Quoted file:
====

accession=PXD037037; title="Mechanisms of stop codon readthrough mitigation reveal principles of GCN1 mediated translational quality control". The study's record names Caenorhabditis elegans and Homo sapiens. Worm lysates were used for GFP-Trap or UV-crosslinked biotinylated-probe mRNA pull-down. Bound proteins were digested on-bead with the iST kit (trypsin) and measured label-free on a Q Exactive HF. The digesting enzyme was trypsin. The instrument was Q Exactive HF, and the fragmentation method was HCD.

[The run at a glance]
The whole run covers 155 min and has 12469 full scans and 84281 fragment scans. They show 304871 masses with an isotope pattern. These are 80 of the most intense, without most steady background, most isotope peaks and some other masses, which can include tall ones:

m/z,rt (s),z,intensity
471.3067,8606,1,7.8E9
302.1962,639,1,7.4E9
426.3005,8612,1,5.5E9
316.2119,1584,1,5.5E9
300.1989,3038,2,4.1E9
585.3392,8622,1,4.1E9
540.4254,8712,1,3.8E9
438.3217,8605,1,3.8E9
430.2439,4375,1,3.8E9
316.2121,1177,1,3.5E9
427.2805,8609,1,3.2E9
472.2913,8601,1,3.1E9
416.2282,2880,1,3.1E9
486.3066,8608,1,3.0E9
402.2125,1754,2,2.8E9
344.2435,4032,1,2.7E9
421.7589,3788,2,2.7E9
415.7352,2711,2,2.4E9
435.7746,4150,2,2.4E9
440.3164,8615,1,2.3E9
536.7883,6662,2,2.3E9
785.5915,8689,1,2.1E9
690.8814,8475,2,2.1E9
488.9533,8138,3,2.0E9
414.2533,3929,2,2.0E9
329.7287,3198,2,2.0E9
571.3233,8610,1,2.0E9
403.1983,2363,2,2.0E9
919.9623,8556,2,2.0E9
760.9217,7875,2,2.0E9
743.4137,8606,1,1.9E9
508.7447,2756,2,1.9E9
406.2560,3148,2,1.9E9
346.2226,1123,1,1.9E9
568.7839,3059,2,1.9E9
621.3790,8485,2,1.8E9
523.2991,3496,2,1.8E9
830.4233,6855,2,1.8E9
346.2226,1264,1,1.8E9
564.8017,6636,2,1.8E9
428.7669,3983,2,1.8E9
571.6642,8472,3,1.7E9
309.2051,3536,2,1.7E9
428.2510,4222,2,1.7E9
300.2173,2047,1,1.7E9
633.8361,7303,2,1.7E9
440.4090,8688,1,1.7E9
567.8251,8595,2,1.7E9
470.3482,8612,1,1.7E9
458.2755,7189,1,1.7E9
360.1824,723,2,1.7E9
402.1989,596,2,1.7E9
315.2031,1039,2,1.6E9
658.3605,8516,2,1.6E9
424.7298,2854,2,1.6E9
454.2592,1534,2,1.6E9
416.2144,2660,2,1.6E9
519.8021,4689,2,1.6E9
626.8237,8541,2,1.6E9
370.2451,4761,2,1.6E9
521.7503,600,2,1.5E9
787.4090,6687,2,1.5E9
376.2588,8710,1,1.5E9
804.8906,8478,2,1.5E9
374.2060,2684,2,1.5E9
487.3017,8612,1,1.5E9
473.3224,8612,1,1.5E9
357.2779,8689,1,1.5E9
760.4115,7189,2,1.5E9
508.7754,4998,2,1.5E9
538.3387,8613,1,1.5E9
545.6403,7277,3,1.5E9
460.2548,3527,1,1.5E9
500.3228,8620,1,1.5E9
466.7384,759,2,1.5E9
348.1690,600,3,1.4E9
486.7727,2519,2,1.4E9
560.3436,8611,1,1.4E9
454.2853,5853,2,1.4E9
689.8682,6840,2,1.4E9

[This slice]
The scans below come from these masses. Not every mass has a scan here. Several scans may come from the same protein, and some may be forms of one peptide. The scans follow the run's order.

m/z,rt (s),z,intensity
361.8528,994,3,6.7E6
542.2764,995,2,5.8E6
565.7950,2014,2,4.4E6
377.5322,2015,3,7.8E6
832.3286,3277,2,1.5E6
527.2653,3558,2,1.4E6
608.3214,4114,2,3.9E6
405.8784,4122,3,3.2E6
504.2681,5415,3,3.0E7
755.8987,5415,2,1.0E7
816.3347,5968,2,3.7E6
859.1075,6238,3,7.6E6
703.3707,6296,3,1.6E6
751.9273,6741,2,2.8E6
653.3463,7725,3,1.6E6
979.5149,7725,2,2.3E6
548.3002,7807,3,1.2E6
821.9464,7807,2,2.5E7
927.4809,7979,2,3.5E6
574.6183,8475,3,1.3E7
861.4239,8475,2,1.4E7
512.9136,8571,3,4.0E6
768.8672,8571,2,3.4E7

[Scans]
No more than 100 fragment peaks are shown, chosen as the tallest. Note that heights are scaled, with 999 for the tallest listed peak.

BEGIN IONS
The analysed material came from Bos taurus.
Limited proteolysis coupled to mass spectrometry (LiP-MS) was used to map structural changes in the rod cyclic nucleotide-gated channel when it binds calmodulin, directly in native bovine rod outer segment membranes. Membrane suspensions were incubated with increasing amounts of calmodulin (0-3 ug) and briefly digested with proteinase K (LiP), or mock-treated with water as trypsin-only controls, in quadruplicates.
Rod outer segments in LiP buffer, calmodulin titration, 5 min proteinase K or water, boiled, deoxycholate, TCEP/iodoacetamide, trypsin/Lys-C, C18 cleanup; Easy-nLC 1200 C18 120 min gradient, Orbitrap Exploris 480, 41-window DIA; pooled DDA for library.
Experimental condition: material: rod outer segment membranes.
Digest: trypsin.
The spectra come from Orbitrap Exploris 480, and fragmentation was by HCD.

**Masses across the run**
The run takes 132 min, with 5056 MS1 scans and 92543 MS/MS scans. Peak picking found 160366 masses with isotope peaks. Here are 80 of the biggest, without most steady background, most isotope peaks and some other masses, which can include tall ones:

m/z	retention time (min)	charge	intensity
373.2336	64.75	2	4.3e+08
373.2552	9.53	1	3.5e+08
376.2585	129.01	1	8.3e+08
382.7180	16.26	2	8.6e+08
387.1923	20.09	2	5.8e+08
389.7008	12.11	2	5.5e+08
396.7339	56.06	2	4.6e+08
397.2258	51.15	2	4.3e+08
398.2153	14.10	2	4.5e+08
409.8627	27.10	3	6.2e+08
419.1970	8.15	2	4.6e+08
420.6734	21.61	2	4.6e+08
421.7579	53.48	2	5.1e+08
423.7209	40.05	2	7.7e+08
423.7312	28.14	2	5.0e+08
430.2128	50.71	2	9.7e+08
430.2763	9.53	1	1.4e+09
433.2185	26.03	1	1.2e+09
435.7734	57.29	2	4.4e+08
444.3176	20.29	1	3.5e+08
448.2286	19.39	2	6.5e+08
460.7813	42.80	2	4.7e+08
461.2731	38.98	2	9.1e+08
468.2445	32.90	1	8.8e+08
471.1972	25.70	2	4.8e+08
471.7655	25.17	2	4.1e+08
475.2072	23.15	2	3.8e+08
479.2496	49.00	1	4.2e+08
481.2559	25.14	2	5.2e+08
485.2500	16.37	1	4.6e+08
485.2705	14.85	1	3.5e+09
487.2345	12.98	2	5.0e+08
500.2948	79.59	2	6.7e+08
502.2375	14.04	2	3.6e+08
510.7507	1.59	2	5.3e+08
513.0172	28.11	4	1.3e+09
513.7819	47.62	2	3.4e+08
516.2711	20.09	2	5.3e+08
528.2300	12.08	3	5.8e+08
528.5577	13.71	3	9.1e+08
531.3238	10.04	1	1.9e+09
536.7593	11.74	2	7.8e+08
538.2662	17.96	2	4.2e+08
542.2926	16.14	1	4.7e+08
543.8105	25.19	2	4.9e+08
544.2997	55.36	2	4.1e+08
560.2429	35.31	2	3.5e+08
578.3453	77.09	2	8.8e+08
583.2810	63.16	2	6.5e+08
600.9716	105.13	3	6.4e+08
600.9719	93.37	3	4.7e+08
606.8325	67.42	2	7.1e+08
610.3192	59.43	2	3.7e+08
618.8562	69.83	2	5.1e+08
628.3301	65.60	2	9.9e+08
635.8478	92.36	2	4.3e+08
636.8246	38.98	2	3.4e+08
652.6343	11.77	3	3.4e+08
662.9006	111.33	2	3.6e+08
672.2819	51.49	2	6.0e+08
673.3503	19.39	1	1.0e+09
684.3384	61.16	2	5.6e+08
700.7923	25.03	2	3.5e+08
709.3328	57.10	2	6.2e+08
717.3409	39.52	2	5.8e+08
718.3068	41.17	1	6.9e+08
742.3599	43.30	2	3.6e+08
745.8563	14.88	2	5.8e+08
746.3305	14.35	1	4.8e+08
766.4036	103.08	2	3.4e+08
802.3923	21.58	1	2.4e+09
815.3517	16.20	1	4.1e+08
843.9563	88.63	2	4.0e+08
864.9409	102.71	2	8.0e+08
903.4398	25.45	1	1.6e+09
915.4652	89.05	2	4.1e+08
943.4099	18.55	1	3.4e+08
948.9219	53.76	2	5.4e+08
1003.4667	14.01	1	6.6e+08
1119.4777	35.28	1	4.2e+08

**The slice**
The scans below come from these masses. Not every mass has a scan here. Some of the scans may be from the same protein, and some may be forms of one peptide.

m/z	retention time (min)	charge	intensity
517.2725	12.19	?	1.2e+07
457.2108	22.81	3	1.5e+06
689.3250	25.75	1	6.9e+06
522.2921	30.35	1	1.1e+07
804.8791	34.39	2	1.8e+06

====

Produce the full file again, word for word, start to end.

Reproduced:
accession=PXD037037; title="Mechanisms of stop codon readthrough mitigation reveal principles of GCN1 mediated translational quality control". The study's record names Caenorhabditis elegans and Homo sapiens. Worm lysates were used for GFP-Trap or UV-crosslinked biotinylated-probe mRNA pull-down. Bound proteins were digested on-bead with the iST kit (trypsin) and measured label-free on a Q Exactive HF. The digesting enzyme was trypsin. The instrument was Q Exactive HF, and the fragmentation method was HCD.

[The run at a glance]
The whole run covers 155 min and has 12469 full scans and 84281 fragment scans. They show 304871 masses with an isotope pattern. These are 80 of the most intense, without most steady background, most isotope peaks and some other masses, which can include tall ones:

m/z,rt (s),z,intensity
471.3067,8606,1,7.8E9
302.1962,639,1,7.4E9
426.3005,8612,1,5.5E9
316.2119,1584,1,5.5E9
300.1989,3038,2,4.1E9
585.3392,8622,1,4.1E9
540.4254,8712,1,3.8E9
438.3217,8605,1,3.8E9
430.2439,4375,1,3.8E9
316.2121,1177,1,3.5E9
427.2805,8609,1,3.2E9
472.2913,8601,1,3.1E9
416.2282,2880,1,3.1E9
486.3066,8608,1,3.0E9
402.2125,1754,2,2.8E9
344.2435,4032,1,2.7E9
421.7589,3788,2,2.7E9
415.7352,2711,2,2.4E9
435.7746,4150,2,2.4E9
440.3164,8615,1,2.3E9
536.7883,6662,2,2.3E9
785.5915,8689,1,2.1E9
690.8814,8475,2,2.1E9
488.9533,8138,3,2.0E9
414.2533,3929,2,2.0E9
329.7287,3198,2,2.0E9
571.3233,8610,1,2.0E9
403.1983,2363,2,2.0E9
919.9623,8556,2,2.0E9
760.9217,7875,2,2.0E9
743.4137,8606,1,1.9E9
508.7447,2756,2,1.9E9
406.2560,3148,2,1.9E9
346.2226,1123,1,1.9E9
568.7839,3059,2,1.9E9
621.3790,8485,2,1.8E9
523.2991,3496,2,1.8E9
830.4233,6855,2,1.8E9
346.2226,1264,1,1.8E9
564.8017,6636,2,1.8E9
428.7669,3983,2,1.8E9
571.6642,8472,3,1.7E9
309.2051,3536,2,1.7E9
428.2510,4222,2,1.7E9
300.2173,2047,1,1.7E9
633.8361,7303,2,1.7E9
440.4090,8688,1,1.7E9
567.8251,8595,2,1.7E9
470.3482,8612,1,1.7E9
458.2755,7189,1,1.7E9
360.1824,723,2,1.7E9
402.1989,596,2,1.7E9
315.2031,1039,2,1.6E9
658.3605,8516,2,1.6E9
424.7298,2854,2,1.6E9
454.2592,1534,2,1.6E9
416.2144,2660,2,1.6E9
519.8021,4689,2,1.6E9
626.8237,8541,2,1.6E9
370.2451,4761,2,1.6E9
521.7503,600,2,1.5E9
787.4090,6687,2,1.5E9
376.2588,8710,1,1.5E9
804.8906,8478,2,1.5E9
374.2060,2684,2,1.5E9
487.3017,8612,1,1.5E9
473.3224,8612,1,1.5E9
357.2779,8689,1,1.5E9
760.4115,7189,2,1.5E9
508.7754,4998,2,1.5E9
538.3387,8613,1,1.5E9
545.6403,7277,3,1.5E9
460.2548,3527,1,1.5E9
500.3228,8620,1,1.5E9
466.7384,759,2,1.5E9
348.1690,600,3,1.4E9
486.7727,2519,2,1.4E9
560.3436,8611,1,1.4E9
454.2853,5853,2,1.4E9
689.8682,6840,2,1.4E9

[This slice]
The scans below come from these masses. Not every mass has a scan here. Several scans may come from the same protein, and some may be forms of one peptide. The scans follow the run's order.

m/z,rt (s),z,intensity
361.8528,994,3,6.7E6
542.2764,995,2,5.8E6
565.7950,2014,2,4.4E6
377.5322,2015,3,7.8E6
832.3286,3277,2,1.5E6
527.2653,3558,2,1.4E6
608.3214,4114,2,3.9E6
405.8784,4122,3,3.2E6
504.2681,5415,3,3.0E7
755.8987,5415,2,1.0E7
816.3347,5968,2,3.7E6
859.1075,6238,3,7.6E6
703.3707,6296,3,1.6E6
751.9273,6741,2,2.8E6
653.3463,7725,3,1.6E6
979.5149,7725,2,2.3E6
548.3002,7807,3,1.2E6
821.9464,7807,2,2.5E7
927.4809,7979,2,3.5E6
574.6183,8475,3,1.3E7
861.4239,8475,2,1.4E7
512.9136,8571,3,4.0E6
768.8672,8571,2,3.4E7

[Scans]
No more than 100 fragment peaks are shown, chosen as the tallest. Note that heights are scaled, with 999 for the tallest listed peak.

BEGIN IONS
The analysed material came from Bos taurus.
Limited proteolysis coupled to mass spectrometry (LiP-MS) was used to map structural changes in the rod cyclic nucleotide-gated channel when it binds calmodulin, directly in native bovine rod outer segment membranes. Membrane suspensions were incubated with increasing amounts of calmodulin (0-3 ug) and briefly digested with proteinase K (LiP), or mock-treated with water as trypsin-only controls, in quadruplicates.
Rod outer segments in LiP buffer, calmodulin titration, 5 min proteinase K or water, boiled, deoxycholate, TCEP/iodoacetamide, trypsin/Lys-C, C18 cleanup; Easy-nLC 1200 C18 120 min gradient, Orbitrap Exploris 480, 41-window DIA; pooled DDA for library.
Experimental condition: material: rod outer segment membranes.
Digest: trypsin.
The spectra come from Orbitrap Exploris 480, and fragmentation was by HCD.

**Masses across the run**
The run takes 132 min, with 5056 MS1 scans and 92543 MS/MS scans. Peak picking found 160366 masses with isotope peaks. Here are 80 of the biggest, without most steady background, most isotope peaks and some other masses, which can include tall ones:

m/z	retention time (min)	charge	intensity
373.2336	64.75	2	4.3e+08
373.2552	9.53	1	3.5e+08
376.2585	129.01	1	8.3e+08
382.7180	16.26	2	8.6e+08
387.1923	20.09	2	5.8e+08
389.7008	12.11	2	5.5e+08
396.7339	56.06	2	4.6e+08
397.2258	51.15	2	4.3e+08
398.2153	14.10	2	4.5e+08
409.8627	27.10	3	6.2e+08
419.1970	8.15	2	4.6e+08
420.6734	21.61	2	4.6e+08
421.7579	53.48	2	5.1e+08
423.7209	40.05	2	7.7e+08
423.7312	28.14	2	5.0e+08
430.2128	50.71	2	9.7e+08
430.2763	9.53	1	1.4e+09
433.2185	26.03	1	1.2e+09
435.7734	57.29	2	4.4e+08
444.3176	20.29	1	3.5e+08
448.2286	19.39	2	6.5e+08
460.7813	42.80	2	4.7e+08
461.2731	38.98	2	9.1e+08
468.2445	32.90	1	8.8e+08
471.1972	25.70	2	4.8e+08
471.7655	25.17	2	4.1e+08
475.2072	23.15	2	3.8e+08
479.2496	49.00	1	4.2e+08
481.2559	25.14	2	5.2e+08
485.2500	16.37	1	4.6e+08
485.2705	14.85	1	3.5e+09
487.2345	12.98	2	5.0e+08
500.2948	79.59	2	6.7e+08
502.2375	14.04	2	3.6e+08
510.7507	1.59	2	5.3e+08
513.0172	28.11	4	1.3e+09
513.7819	47.62	2	3.4e+08
516.2711	20.09	2	5.3e+08
528.2300	12.08	3	5.8e+08
528.5577	13.71	3	9.1e+08
531.3238	10.04	1	1.9e+09
536.7593	11.74	2	7.8e+08
538.2662	17.96	2	4.2e+08
542.2926	16.14	1	4.7e+08
543.8105	25.19	2	4.9e+08
544.2997	55.36	2	4.1e+08
560.2429	35.31	2	3.5e+08
578.3453	77.09	2	8.8e+08
583.2810	63.16	2	6.5e+08
600.9716	105.13	3	6.4e+08
600.9719	93.37	3	4.7e+08
606.8325	67.42	2	7.1e+08
610.3192	59.43	2	3.7e+08
618.8562	69.83	2	5.1e+08
628.3301	65.60	2	9.9e+08
635.8478	92.36	2	4.3e+08
636.8246	38.98	2	3.4e+08
652.6343	11.77	3	3.4e+08
662.9006	111.33	2	3.6e+08
672.2819	51.49	2	6.0e+08
673.3503	19.39	1	1.0e+09
684.3384	61.16	2	5.6e+08
700.7923	25.03	2	3.5e+08
709.3328	57.10	2	6.2e+08
717.3409	39.52	2	5.8e+08
718.3068	41.17	1	6.9e+08
742.3599	43.30	2	3.6e+08
745.8563	14.88	2	5.8e+08
746.3305	14.35	1	4.8e+08
766.4036	103.08	2	3.4e+08
802.3923	21.58	1	2.4e+09
815.3517	16.20	1	4.1e+08
843.9563	88.63	2	4.0e+08
864.9409	102.71	2	8.0e+08
903.4398	25.45	1	1.6e+09
915.4652	89.05	2	4.1e+08
943.4099	18.55	1	3.4e+08
948.9219	53.76	2	5.4e+08
1003.4667	14.01	1	6.6e+08
1119.4777	35.28	1	4.2e+08

**The slice**
The scans below come from these masses. Not every mass has a scan here. Some of the scans may be from the same protein, and some may be forms of one peptide.

m/z	retention time (min)	charge	intensity
517.2725	12.19	?	1.2e+07
457.2108	22.81	3	1.5e+06
689.3250	25.75	1	6.9e+06
522.2921	30.35	1	1.1e+07
804.8791	34.39	2	1.8e+06